Developmentally, Preston is also doing awesome.  He's vocal and cooing like crazy, sitting up but still needing some support. He's reaching for toys and can hold and play with toys.  We do notice he is a bit sluggish on his right side due to the bleed in his brain from when he was born, but he can still move it and grab things he just prefers to use his left hand.  This kid has no lack of stimulation that's for certain.  We're blessed that one of us can always be home with him, since we're kind of forced to with his immunity conditions. We play with him and keep him busy (or rather he keeps us busy) all day long.  On the day's that he has his infusions, my sister or grandma come over to help. Thank goodness for nurses in the family and it's not a one person job.  Their help also affords me some time to work a little bit during the day when they're here.

Preston is eating like a champ and the nephrologist says that we can start him on cereals now that he's 6mo and has grown so well.  He still is getting his formula super fortified with extra calories and protein since he pees it all out so we have to supplement him in hopes that he will at lease absorb a bit of it.  So now that he's starting of food, guess what??  He has new teeth to try out!  Yep he's had little teeth nubs since he was 3 months old and one finally broke through yesterday and another one today. Tyler says he'll be eating deer meat before we know it.....we'll see about that.

Aside from the new normal, we're also looking forward to what's next.  It's scarey for me to think of the next steps.  We've just gotten comfortable with what we've got going on now.  In October, we have a transplant evaluation appointment.  At that time, we will do some preliminary testing on all three of us.  Tyler and I will be tested to be potential kidney donors, and Preston will have test too to compare with our labs.  I understand from the transplant team that they will really be putting us through the ringer to make sure that we are physically, mentally, emotionally, spiritually, etc. etc. ready to be a donor.  I guess we will end up seeing about 6-10 different services throughout the evaluation.  I'm sure it will be a long and emotional trial, but of course Tyler and I are willing to do anything to give Preston the opportunity to have a "normal" life.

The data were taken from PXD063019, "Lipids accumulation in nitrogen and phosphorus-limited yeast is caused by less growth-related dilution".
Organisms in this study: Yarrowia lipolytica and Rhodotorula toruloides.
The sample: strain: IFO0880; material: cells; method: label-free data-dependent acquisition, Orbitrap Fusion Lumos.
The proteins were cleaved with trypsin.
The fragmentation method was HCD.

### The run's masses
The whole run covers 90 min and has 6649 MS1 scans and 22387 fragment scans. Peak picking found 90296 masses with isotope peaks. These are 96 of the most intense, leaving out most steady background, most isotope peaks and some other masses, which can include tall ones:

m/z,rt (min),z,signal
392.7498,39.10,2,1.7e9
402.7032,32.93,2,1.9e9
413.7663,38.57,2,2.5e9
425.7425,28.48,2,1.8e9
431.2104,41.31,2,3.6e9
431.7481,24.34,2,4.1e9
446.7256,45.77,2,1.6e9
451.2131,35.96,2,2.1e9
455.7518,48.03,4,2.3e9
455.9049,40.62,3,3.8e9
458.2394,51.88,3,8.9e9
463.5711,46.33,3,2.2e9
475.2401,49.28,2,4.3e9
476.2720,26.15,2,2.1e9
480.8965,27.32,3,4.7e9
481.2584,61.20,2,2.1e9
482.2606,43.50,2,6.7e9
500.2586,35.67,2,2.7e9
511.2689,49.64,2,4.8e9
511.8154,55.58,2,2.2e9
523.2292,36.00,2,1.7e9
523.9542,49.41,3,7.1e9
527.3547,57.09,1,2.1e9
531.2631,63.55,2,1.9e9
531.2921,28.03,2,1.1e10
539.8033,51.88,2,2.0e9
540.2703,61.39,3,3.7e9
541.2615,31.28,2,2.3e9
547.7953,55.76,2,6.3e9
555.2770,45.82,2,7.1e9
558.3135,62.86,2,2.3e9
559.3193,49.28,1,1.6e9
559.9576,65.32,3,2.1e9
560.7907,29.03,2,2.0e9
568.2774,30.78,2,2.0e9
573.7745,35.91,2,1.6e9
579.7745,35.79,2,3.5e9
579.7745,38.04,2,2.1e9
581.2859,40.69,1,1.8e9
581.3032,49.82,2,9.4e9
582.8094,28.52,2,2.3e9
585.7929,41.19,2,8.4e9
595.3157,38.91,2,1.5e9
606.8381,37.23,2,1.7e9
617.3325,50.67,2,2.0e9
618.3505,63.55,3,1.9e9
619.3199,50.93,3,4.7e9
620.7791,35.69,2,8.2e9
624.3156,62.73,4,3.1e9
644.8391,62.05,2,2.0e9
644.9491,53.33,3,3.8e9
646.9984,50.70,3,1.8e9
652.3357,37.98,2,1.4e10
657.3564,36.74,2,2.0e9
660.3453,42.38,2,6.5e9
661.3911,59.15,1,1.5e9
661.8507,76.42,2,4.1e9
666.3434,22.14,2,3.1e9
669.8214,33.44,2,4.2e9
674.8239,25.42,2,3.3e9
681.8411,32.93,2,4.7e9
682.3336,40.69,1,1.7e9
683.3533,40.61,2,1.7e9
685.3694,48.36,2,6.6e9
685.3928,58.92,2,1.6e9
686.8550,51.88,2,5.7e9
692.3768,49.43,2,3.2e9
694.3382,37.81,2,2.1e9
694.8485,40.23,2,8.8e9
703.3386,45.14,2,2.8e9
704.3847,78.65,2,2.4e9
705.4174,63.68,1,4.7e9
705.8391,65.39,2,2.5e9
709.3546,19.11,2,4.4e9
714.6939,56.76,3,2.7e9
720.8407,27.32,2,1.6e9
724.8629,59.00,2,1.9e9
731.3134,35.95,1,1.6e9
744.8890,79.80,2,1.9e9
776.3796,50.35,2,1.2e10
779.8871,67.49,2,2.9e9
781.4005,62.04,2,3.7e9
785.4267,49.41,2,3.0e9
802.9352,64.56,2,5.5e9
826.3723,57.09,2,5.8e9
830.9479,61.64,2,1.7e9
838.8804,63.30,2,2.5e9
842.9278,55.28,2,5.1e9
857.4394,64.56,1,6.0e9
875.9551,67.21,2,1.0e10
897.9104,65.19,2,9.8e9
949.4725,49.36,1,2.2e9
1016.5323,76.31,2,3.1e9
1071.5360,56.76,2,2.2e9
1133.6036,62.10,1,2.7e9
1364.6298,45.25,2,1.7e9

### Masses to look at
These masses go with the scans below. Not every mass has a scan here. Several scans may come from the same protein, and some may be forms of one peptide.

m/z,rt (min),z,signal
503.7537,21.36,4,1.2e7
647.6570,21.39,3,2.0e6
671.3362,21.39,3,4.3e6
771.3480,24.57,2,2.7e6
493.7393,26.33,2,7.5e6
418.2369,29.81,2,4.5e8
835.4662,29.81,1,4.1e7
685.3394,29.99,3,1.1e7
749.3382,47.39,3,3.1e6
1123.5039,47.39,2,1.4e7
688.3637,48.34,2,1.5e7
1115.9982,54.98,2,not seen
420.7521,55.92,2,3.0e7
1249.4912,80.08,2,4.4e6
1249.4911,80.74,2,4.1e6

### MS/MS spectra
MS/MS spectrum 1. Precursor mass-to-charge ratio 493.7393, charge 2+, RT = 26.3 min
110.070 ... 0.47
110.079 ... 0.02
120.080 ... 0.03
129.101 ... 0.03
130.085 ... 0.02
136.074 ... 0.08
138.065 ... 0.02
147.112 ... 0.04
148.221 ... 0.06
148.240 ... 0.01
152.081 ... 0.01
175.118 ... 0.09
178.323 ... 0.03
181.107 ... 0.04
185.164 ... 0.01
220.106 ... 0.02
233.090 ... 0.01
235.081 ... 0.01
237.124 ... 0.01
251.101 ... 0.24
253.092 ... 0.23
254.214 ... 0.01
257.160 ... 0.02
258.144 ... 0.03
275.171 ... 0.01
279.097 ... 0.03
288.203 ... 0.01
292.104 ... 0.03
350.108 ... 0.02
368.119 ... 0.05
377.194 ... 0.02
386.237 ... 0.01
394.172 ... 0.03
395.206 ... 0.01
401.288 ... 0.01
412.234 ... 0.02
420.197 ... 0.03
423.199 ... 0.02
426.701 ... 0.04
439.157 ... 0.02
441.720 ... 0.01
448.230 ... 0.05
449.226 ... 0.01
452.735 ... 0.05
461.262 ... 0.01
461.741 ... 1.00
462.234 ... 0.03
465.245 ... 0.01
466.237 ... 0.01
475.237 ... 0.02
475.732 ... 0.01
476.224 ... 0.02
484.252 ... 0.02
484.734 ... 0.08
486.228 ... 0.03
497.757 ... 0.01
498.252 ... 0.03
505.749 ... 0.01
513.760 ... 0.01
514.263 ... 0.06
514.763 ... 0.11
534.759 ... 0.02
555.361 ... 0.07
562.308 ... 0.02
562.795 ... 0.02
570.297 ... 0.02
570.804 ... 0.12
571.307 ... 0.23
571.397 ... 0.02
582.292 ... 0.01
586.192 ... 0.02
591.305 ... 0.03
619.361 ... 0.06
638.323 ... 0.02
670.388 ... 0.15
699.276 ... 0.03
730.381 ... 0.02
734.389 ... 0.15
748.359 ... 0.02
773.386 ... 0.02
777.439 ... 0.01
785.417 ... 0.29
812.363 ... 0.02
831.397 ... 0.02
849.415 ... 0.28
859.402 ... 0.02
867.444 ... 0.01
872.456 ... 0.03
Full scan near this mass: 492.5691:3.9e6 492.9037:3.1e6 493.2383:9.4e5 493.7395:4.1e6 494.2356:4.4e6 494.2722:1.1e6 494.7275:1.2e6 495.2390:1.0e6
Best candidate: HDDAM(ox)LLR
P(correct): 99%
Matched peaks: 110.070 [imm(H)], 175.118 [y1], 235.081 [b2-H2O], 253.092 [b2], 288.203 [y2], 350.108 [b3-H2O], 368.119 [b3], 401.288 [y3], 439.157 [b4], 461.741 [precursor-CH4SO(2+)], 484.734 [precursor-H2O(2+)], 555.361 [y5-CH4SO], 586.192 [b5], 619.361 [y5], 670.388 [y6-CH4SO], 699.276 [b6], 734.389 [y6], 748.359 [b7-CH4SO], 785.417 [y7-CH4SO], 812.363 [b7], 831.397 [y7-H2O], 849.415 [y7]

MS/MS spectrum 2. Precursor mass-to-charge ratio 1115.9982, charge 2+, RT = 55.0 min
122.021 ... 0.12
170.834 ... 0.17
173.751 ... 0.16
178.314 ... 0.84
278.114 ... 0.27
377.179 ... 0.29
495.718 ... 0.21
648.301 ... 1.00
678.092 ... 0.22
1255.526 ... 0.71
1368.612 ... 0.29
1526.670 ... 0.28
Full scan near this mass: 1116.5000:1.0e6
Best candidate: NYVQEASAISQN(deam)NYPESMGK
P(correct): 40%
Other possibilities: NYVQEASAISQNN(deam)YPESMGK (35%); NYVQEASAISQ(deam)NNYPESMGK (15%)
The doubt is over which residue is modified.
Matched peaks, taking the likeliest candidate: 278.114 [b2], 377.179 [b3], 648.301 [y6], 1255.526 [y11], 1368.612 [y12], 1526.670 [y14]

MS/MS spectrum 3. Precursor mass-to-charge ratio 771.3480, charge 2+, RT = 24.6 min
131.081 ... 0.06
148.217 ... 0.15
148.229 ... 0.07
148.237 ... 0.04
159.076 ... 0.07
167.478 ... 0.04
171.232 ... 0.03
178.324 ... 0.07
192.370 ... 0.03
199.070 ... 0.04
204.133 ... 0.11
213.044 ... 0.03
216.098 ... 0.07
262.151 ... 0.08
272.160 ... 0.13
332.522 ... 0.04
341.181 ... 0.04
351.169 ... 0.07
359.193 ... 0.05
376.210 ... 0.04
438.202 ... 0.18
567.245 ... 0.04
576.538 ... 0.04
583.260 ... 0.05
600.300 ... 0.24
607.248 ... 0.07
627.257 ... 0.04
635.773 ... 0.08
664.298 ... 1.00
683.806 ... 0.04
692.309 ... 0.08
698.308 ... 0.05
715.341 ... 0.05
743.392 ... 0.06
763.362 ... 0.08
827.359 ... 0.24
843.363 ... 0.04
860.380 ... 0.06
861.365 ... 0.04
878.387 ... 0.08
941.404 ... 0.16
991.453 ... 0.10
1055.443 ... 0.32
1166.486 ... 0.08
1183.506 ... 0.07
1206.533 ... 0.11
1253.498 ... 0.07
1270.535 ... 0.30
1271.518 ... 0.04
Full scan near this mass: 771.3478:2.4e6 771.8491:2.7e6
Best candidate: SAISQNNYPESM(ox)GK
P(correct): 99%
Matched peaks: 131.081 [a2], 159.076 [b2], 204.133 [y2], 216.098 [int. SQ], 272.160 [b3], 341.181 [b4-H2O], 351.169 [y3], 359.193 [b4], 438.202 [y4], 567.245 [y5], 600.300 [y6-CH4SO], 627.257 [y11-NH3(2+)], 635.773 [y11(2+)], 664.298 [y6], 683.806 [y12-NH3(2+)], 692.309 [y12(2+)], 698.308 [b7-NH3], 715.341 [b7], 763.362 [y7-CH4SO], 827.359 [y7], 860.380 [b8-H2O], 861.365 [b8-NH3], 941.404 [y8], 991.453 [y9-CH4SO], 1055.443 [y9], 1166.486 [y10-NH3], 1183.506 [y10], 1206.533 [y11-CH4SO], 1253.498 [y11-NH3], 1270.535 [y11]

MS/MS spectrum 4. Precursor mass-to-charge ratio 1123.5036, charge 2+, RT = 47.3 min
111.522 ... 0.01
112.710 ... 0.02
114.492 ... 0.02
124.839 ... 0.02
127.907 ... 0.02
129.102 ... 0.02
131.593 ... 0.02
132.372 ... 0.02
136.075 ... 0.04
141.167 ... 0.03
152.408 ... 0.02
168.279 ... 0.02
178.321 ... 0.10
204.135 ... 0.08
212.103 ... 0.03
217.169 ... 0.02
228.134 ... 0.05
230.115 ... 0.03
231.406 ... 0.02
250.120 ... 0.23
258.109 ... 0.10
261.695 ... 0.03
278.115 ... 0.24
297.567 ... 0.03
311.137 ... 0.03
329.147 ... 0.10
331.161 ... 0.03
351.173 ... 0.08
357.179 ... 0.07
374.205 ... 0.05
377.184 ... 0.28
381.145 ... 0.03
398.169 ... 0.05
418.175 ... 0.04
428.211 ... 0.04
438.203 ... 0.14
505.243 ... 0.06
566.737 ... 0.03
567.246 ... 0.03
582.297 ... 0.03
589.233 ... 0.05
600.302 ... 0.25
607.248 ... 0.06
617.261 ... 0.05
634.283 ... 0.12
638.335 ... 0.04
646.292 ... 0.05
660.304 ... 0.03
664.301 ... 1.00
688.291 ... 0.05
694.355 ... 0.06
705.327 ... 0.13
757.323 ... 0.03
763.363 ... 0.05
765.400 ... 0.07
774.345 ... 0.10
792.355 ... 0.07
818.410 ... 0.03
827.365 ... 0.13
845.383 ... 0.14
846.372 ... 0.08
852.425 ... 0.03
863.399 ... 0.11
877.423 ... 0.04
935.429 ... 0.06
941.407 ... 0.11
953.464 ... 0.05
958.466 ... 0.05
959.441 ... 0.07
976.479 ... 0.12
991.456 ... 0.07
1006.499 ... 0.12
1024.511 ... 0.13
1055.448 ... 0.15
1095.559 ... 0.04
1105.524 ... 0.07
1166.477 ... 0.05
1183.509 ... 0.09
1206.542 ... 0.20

So then next everyone will an adult kidney fit into a baby?  I don't really know the answer other than the doctor states that they actually will NOT take a transplant kidney from anyone under the age of 18. With them removing both of Preston's kidneys and only getting one in return, they assure us there is enough room.  Apparently a kidney is about the size of a small fist, which still seems so big to me.  I guess this is why the babies must be 10 kilos to be able to be transplanted.

Tyler and I have done a lot of internet research.  It puts our minds at ease of what's to come, and scares the crap out of us all at the same time.  We've stumbled across a blog of a family that currently lives in Texas that has twins.  Both of the babies have congenital nephrotic syndrome, aside from other complications.  I can't even imagine.  They are amazing superstar parents in my eyes!  I know what Tyler and I have going on daily, but multiply that by two?!?  Superstars......

So what's next in our journey?  The next big thing will probably be later this year, but we don't know exactly when.  Nephrectomy.  Uuuugggg....  Both kidneys are coming out and P-man will have to go on dialysis.  He will hopefully only need to be on dialysis for a short time and just to rid his bodies of the nephrosis that could harm his new kidney.  They tell us that he could be in the hospital up to a month but possibly only a few weeks.  Sounds like at least 2 weeks will be in the hospital dialing in the dialysis and teaching us the new routine of how to do a daily dialysis treatment.  We will be able to come home before the next big step (transplant).  There are a lot of unknowns for us at this point and we will defiantly be learning as we go.

Again, I want to say a BIG HUGE THANK YOU to everyone that has helped us along the way.  Every bit is so appreciated. The prayers, the meals, The help with work, the help at home by family members, the cards and to all of our friends that have rallied and raised money for our expenses.  You're all amazing, and the three of us are so glad that we don't have to go this journey alone.